Journey maps are a representation of the steps and emotional states that a person goes through to accomplish a specific goal. Because this tool allows you to map out and connect the most important journeys for any type of experience — including those of customers, partners, patients, employees, etc. — it provides a holistic view into a person’s full lifecycle with the organization.

Regardless of which type of experience you’re mapping, each journey will contain a number of interactions and touchpoints. You can think of these individual moments as frames in a comic strip, with each frame representing what the person is trying to do. Inside each frame, you should include the people, processes, and things that person (whether they’re a customer, employee, or partner) is directly interacting with as well as those they are not directly interacting with but which nevertheless impact the experience. For example, a customer’s rental car experience may be affected by the company’s underlying reservations systems and legal policies, while an employee’s experience may be impacted by an organization’s back-end security system that they never directly engage with.

While many XM professionals may be familiar with journey maps as a means to uncover problems or design future experiences, they are also useful for other purposes like helping to define your Voice of the Customer (VoC) or Voice of the Employee (VoE) programs. The map doesn’t even need to be particularly sophisticated or complex to help you identify VoC or VoE listening posts. A basic journey diagram is enough to help you visualize a person’s steps and determine the four W’s: Why, When, Who, and What.


Why do you ask?

Modern XM efforts systematically take action based on insights. Having a prioritized set of actions you intend to take based on the insights from each listening post is key to designing a successful listening program. Using experience data (X-data) and operational data (O-data) to understand the potential value of experience improvements is a powerful way to determine which actions to prioritize. Including O-data alongside X-data in your journey map will help you see the potential relationships between the two types of data. This will help you assess the potential business value of improving an experience and prioritize which actions to take once your listening posts are in place. Presenting the potential value of different improvement opportunities gives senior management the information they need to prioritize the ones with the highest potential value to the business.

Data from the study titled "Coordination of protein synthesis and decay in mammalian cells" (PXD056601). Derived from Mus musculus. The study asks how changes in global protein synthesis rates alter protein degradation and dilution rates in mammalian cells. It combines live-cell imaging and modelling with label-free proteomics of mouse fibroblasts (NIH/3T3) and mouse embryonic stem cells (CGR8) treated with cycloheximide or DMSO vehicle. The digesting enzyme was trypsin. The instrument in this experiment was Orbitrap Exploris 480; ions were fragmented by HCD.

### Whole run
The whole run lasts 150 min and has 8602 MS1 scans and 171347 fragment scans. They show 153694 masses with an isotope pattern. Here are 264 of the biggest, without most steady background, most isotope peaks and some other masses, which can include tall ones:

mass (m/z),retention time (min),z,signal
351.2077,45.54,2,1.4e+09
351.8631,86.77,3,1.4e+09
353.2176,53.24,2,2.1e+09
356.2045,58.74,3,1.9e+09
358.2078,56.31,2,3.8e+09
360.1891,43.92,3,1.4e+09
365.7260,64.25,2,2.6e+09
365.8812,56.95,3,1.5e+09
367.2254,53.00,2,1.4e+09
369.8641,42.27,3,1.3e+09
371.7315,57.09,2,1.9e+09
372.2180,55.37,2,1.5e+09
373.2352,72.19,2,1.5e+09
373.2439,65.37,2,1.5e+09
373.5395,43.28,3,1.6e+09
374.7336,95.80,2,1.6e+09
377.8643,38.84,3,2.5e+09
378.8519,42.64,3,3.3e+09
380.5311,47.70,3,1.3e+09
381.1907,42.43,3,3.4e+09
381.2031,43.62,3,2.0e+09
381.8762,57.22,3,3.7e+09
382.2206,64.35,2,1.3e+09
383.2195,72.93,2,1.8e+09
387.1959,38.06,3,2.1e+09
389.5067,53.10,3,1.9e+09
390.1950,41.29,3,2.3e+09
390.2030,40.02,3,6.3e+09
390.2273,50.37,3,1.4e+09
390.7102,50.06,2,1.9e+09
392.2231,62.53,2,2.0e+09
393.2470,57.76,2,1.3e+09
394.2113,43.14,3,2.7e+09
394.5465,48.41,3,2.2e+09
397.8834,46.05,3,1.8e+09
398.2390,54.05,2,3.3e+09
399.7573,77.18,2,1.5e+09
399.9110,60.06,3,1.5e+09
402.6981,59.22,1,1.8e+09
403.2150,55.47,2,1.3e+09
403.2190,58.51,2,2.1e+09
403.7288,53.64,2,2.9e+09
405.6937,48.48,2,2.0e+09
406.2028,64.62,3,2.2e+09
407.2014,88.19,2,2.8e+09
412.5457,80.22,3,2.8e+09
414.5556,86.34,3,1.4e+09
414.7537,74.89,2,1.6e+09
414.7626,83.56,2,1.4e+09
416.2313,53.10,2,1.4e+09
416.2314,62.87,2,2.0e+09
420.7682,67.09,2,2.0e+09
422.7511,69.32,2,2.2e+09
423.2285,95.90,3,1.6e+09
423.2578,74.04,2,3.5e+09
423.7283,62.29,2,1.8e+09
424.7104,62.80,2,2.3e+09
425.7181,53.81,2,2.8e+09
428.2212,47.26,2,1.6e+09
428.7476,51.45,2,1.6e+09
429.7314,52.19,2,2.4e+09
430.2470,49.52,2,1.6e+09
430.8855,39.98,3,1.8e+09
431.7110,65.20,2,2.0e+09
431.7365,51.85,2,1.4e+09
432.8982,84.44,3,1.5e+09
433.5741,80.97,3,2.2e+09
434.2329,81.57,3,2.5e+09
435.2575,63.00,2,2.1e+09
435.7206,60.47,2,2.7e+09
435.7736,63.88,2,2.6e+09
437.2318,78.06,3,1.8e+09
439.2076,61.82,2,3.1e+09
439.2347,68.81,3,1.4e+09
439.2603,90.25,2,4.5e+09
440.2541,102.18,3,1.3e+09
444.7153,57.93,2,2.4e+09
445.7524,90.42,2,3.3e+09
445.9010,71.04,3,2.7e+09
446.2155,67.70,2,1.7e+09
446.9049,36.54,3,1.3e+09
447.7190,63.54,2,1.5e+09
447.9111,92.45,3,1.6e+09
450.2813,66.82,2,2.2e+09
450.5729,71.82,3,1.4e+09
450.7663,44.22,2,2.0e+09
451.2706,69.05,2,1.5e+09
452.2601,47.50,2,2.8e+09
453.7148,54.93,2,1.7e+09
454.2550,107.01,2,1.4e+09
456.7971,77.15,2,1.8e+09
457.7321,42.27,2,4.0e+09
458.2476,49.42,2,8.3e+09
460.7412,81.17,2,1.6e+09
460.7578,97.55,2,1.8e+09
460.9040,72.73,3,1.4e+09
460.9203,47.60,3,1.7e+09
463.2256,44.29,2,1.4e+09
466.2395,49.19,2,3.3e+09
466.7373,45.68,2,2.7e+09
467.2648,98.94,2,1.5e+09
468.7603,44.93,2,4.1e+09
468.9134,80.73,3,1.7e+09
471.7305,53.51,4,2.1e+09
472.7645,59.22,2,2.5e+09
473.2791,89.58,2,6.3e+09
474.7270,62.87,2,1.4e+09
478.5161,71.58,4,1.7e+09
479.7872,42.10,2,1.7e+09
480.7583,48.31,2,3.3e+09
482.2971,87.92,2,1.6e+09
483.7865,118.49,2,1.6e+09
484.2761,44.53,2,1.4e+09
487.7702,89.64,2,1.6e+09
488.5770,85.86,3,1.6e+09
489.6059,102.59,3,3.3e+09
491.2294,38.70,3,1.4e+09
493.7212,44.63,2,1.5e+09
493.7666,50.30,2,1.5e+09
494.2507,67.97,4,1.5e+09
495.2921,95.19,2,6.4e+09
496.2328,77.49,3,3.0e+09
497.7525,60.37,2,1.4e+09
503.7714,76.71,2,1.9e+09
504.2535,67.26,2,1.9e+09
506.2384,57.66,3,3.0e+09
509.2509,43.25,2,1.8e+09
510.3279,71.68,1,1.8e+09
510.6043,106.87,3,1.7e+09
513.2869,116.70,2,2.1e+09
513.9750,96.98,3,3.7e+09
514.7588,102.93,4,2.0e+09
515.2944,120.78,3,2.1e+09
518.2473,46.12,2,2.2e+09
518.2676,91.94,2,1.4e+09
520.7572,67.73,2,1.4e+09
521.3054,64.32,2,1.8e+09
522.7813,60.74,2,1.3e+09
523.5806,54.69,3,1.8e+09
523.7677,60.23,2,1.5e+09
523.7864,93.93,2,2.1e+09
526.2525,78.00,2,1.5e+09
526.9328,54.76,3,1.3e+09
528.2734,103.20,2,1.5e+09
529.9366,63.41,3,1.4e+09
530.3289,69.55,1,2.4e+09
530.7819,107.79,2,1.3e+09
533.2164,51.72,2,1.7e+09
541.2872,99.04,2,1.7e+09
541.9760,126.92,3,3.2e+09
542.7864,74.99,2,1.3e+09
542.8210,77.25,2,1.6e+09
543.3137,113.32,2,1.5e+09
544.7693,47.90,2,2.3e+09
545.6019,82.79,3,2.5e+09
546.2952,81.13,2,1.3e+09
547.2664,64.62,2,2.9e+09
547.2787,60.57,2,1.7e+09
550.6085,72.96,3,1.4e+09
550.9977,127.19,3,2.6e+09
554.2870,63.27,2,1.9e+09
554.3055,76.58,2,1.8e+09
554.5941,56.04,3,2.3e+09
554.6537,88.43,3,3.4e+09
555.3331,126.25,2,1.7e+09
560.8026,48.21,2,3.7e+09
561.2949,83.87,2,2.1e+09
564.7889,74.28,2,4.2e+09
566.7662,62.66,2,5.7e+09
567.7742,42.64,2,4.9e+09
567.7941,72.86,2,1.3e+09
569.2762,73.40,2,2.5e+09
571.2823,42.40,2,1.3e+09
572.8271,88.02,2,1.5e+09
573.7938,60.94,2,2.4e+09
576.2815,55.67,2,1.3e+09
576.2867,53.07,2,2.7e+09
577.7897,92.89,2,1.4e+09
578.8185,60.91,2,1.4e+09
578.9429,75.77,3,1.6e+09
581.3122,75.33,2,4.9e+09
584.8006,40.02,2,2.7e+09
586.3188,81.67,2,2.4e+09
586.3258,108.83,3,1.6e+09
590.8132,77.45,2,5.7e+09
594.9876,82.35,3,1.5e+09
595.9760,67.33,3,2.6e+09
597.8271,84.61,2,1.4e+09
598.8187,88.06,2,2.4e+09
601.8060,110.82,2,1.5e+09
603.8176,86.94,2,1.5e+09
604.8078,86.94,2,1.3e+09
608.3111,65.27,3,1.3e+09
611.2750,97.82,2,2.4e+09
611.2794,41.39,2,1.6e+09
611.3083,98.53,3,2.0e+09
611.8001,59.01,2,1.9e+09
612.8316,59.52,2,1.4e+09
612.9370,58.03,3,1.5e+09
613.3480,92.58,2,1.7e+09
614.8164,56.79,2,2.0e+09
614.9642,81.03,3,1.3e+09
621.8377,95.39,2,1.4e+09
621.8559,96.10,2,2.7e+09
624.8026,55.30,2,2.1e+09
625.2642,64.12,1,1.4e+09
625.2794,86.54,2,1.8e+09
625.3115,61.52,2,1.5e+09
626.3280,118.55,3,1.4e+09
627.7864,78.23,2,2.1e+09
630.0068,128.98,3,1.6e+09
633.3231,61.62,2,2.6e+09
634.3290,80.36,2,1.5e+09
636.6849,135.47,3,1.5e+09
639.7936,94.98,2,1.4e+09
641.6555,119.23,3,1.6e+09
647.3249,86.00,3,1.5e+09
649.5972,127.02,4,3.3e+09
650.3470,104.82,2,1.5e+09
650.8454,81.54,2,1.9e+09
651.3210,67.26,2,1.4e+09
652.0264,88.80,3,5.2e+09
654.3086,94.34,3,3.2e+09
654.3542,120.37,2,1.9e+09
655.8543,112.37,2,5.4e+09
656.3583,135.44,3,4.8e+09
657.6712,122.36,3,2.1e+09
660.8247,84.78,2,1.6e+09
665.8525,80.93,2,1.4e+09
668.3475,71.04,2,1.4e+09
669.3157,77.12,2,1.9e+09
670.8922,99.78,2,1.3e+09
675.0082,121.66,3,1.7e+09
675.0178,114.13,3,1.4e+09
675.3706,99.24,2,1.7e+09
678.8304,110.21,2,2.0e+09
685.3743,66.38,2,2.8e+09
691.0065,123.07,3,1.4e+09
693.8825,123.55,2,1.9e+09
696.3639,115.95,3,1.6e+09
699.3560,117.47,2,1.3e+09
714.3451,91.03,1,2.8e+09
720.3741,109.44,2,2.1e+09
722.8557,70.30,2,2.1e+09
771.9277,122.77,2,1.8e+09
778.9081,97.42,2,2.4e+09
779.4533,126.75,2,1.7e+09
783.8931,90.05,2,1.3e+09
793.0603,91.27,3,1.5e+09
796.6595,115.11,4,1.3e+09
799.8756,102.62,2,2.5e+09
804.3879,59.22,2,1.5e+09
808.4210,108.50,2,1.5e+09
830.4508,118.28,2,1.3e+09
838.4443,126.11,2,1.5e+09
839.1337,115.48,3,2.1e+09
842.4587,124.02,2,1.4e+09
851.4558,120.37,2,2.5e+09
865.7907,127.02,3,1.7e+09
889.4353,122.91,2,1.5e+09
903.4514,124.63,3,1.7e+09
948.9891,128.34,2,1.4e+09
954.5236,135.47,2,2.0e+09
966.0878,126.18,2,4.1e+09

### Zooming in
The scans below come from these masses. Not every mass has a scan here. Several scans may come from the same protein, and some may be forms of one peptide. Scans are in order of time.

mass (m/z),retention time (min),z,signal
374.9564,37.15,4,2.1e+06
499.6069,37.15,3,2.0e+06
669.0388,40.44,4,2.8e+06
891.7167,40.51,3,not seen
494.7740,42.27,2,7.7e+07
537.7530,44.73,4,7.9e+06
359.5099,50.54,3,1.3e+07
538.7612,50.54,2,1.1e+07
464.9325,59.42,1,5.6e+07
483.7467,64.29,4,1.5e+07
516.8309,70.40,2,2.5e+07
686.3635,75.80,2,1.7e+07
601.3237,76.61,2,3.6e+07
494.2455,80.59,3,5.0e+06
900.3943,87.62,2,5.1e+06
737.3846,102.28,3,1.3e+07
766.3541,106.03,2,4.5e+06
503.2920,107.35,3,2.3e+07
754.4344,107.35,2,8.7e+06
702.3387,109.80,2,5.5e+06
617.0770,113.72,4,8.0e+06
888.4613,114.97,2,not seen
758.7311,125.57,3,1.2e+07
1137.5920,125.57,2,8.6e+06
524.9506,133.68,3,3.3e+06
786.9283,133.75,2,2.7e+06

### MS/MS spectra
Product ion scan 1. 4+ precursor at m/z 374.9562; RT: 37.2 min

• Customer experience example: A rental car company looking to improve customer lifetime value and profitability by increasing the number of repeat customers could build a map for the car rental journey. To understand which of these improvements to prioritize, you could incorporate O-data, like upsell revenues, repeat visits per year, and complaint volumes, which would help you model the effect of each improvement.
  • Employee experience example: A retailer looking to improve employee experience could calculate the potential value of improving the onboarding experience by measuring the degree to which new employees who are more satisfied (X-data) with this journey have higher performance ratings and longer tenure (O-data).


When do you ask?

Listening posts should be seamlessly integrated into experiences. Journey maps show the steps people take on their path to a goal. This makes them useful for identifying the key interaction points where you want to place listening posts to gather experience insights. Those key interactions include Moments that Matter – the moments of greatest emotional intensity during an experience. Because Moments that Matter have an outsized effect on people’s perceptions of their experiences, you should establish primary listening posts that capture their insights during these events. While shorter journeys may only have a single Moment that Matters, longer journeys are likely to have 2-3.